In 2015, Portland Timbers lifted the MLS Cup. Over those remaining seven games of the season, they scored 12 goals, eight of which came in the final two games of the season, and gave up 7 goals against their opponents. They only managed two clean sheets and got shutout three times. Their form was pretty uneven, but those two final games may have been enough to kickstart their offense for the stretch run. Caleb Porter’s teams were not necessarily the most exciting to watch, but they got the job done.

Finally, in 2014, LA Galaxy won their most recent MLS Cup. Has it been that long? Over the final two months, they chipped in 21 goals (six goals against a hapless Colorado and four against New York included in that) and gave up 9 goals against their opponents. It’s easy to forget how good those LA Galaxy teams could be offensively. They too only managed three shutouts, all three of which were blowouts, and got shutout once in the final game of the regular season. Of course, Bruce Arena was well known for resting key starters on that final meaningless game - and for valuing home field advantage.

All in all, these stats look fairly similar, and really, I’m not sure if there is enough data to make a strong case here one way or another. If I go farther back, I’m almost certain that other championship teams had a similar ratio. Score more goals than you give up, and you're going to make the playoffs and probably move on toward the cup. Give up at most 1-2 goals, and you should have a chance to be competitive and grind out some results if your offense is competent enough.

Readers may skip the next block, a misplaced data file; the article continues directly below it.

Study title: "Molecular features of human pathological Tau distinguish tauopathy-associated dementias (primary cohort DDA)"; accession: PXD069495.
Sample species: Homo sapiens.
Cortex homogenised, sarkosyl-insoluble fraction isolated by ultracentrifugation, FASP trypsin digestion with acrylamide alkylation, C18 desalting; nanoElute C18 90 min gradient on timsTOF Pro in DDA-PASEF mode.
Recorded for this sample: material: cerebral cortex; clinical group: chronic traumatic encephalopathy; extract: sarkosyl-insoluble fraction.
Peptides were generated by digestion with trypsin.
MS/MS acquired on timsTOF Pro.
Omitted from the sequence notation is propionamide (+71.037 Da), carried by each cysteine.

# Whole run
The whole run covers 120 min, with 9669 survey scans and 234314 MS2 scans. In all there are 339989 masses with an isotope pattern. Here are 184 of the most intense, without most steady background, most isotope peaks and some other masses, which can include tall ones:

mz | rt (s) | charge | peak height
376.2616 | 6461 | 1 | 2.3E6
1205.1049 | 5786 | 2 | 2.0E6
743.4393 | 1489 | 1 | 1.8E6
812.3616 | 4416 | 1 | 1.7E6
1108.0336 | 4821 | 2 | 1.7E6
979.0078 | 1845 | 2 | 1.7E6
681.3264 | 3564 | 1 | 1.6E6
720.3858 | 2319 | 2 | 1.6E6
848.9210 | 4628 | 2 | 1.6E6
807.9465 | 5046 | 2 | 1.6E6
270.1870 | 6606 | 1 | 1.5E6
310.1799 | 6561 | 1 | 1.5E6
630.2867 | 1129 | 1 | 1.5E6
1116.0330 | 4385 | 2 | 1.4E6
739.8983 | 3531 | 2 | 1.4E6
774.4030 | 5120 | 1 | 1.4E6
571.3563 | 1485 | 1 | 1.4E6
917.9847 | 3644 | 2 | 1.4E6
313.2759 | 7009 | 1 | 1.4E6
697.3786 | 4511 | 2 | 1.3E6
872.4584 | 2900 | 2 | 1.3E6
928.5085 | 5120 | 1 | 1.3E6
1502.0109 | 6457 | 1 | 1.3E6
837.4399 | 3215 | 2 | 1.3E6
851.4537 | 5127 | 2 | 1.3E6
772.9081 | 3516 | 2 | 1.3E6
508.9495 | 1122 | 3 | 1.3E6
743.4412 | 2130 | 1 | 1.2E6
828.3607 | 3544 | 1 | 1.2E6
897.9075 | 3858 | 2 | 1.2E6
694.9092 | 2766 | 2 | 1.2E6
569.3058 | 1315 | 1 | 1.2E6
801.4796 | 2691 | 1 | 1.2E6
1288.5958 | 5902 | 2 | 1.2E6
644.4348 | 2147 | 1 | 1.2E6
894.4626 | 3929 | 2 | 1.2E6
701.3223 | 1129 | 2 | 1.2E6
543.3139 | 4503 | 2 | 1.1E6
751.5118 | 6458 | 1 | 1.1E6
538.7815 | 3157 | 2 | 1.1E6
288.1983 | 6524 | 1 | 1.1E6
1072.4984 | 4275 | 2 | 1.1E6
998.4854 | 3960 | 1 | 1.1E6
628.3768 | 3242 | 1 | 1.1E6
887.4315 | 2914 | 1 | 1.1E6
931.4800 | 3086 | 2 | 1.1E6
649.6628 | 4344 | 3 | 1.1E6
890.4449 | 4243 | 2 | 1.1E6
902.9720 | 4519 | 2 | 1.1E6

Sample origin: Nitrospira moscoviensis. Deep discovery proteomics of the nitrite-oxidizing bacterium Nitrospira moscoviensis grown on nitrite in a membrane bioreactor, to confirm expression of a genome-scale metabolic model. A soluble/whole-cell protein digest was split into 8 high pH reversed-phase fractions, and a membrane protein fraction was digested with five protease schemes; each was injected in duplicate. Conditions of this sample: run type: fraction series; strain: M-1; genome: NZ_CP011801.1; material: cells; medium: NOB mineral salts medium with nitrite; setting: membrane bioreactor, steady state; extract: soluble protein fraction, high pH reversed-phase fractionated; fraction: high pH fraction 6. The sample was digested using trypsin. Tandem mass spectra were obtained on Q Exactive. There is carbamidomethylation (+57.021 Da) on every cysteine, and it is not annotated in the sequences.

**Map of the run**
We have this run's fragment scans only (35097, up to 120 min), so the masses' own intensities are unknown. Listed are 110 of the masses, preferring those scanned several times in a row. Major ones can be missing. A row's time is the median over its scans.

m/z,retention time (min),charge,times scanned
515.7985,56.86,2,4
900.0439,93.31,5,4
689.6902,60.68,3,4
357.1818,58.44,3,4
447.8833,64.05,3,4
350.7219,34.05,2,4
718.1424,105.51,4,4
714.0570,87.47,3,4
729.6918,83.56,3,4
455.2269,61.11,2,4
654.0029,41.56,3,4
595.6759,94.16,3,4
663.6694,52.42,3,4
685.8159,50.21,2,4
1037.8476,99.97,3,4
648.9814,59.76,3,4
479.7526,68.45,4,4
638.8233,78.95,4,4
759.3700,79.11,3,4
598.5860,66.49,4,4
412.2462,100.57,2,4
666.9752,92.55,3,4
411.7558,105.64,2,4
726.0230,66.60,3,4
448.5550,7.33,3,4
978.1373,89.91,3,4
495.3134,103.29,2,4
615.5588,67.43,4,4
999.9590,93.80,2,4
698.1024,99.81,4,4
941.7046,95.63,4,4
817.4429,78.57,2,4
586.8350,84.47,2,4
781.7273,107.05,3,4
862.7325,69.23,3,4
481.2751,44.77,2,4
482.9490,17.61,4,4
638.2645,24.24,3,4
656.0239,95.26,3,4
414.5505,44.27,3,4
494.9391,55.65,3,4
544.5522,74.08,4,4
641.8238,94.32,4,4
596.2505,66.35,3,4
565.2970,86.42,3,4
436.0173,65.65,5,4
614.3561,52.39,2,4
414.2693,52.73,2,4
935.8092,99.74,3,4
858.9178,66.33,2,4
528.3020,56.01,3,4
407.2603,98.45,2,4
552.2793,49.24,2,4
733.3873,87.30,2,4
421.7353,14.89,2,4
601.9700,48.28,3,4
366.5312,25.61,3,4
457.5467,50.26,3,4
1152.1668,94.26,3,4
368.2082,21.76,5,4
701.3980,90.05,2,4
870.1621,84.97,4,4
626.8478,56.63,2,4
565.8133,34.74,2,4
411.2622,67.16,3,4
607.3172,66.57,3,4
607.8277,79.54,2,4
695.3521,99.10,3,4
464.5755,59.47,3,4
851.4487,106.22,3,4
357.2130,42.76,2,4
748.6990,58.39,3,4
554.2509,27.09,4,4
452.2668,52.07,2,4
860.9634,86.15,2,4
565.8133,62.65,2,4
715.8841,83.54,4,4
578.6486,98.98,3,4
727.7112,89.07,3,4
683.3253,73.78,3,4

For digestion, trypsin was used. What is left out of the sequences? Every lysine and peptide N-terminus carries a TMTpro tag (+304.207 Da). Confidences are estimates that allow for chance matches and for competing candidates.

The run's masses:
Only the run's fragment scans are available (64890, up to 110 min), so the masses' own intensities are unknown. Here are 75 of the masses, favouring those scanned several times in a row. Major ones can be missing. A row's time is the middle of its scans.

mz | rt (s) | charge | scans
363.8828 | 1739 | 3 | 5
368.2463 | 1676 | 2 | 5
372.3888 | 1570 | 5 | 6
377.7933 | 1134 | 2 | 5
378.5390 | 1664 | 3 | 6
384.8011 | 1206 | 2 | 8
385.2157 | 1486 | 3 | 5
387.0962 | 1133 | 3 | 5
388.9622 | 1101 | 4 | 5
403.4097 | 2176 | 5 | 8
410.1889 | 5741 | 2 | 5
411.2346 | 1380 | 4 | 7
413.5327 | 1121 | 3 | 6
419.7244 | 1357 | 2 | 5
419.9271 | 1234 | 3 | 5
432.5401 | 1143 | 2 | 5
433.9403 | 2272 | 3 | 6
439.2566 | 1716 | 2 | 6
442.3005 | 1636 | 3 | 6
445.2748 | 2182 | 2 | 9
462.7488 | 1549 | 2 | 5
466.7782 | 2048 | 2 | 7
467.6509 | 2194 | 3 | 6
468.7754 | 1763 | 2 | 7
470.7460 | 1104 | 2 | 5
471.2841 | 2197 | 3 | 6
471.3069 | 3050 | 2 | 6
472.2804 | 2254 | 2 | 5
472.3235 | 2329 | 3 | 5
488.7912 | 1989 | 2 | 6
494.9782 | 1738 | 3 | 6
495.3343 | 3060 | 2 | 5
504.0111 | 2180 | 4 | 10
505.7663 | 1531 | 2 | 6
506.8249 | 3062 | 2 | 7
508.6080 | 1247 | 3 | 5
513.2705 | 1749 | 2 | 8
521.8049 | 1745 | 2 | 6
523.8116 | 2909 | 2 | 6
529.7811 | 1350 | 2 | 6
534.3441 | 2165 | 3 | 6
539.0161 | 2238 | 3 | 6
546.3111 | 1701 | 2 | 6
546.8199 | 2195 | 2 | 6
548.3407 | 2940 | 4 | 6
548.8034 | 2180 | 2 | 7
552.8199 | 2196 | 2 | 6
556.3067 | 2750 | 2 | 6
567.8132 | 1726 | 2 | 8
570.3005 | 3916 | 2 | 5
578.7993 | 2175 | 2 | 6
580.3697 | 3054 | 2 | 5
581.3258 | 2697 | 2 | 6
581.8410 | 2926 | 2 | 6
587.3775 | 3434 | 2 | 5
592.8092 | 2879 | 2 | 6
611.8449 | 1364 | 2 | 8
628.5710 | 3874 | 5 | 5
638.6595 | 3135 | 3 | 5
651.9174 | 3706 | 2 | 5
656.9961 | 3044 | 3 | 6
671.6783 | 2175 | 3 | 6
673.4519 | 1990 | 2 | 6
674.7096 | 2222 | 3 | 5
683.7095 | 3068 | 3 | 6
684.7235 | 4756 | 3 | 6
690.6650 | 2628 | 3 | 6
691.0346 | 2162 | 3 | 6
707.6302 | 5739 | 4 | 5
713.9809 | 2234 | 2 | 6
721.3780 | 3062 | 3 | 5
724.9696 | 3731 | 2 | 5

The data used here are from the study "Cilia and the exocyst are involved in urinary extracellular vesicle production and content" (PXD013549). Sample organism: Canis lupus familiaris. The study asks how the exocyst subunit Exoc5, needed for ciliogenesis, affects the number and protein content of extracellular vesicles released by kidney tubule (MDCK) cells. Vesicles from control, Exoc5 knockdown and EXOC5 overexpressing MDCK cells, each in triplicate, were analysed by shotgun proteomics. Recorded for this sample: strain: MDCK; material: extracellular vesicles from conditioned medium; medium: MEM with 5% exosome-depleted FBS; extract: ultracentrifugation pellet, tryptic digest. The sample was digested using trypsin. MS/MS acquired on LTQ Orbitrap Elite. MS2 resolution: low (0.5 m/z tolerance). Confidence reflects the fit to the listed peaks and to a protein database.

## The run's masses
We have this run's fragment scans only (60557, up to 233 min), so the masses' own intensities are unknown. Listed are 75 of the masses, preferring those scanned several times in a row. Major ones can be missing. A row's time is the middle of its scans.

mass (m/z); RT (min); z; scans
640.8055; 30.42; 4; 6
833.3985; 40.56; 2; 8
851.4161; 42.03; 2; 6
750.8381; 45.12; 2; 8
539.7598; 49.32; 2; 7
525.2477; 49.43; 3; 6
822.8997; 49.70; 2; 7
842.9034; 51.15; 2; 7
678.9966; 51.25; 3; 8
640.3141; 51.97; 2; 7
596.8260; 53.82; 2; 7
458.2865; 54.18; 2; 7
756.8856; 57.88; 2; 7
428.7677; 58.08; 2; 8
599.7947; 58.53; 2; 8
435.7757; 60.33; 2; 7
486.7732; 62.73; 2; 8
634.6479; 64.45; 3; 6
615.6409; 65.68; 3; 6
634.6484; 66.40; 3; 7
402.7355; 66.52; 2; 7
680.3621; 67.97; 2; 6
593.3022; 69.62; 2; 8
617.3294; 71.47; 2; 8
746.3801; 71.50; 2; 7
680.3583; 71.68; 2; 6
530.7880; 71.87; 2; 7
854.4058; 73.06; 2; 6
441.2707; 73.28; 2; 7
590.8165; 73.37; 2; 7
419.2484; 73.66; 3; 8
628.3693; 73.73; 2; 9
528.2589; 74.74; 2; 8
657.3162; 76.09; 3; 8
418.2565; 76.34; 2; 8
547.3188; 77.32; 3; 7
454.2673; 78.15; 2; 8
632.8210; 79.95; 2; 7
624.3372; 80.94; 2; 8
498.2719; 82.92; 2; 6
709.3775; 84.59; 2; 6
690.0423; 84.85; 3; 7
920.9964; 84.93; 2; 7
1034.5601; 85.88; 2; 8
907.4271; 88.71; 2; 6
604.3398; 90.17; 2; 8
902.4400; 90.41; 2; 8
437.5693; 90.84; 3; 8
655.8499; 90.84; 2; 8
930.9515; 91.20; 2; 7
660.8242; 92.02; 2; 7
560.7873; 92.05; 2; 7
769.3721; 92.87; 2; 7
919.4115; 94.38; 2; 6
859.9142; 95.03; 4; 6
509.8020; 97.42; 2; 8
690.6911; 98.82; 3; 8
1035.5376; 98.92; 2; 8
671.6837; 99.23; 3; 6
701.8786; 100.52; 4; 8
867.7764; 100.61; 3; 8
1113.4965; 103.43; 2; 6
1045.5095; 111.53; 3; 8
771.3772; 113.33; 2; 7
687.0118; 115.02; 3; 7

Over these final three games, if this cherry-picked ratio holds for FCD of eight goals scored and three goals allowed, FC Dallas would bury 5 more goals and give up another 2 goals over the remaining regular season matches. FC Dallas would then be at 13/5 going into the playoffs, placing them firmly into the company of Portland and Seattle’s championship runs (although potentially stingier). Of course, FC Dallas could tank any of these games, easily take care of business against a hapless Colorado side, or surprise us with a dominant performance at home versus Sporting Kansas City. Or, heck, the defense could shut out everybody the rest of the way. Fabian would like that:

Does this mean FC Dallas’ defense is poised to carry them to the cup?

I think it is safe to say that the way FC Dallas’ defense has come together is one of the big stories late in the season that deserves more love and attention. Sure, defense can’t do it by itself, so the offense needs to be prepared to step up for some big goals. A single goal in a playoff series can be the difference between advancing or going home. However, there is no reason why FC Dallas can’t follow the route of Portland or Seattle and battle their way into a championship game behind a just good enough attack and a worthy back line.

If there is a question mark for the back line, it’s depth. Injuries will derail any team’s chances. If Reggie goes down, Reto or Matt miss time, or Marquinhos gets hit by a car while helping someone stuck on an icy road, the options are inexperienced or aging. FC Dallas will likely struggle, but until that moment, the defense may be a bigger asset than any attacking talent this squad has.

Give me your feedback -

  • If FC Dallas locks up a No. 1 or No. 2 spot in the next couple of weeks, should Oscar Pareja rest some key players for the final away match of the season?
  • Are you worried about the offense more than the defense?
  • Is there any single player in FCD’s defense that causes you worry with the potential for a bad game?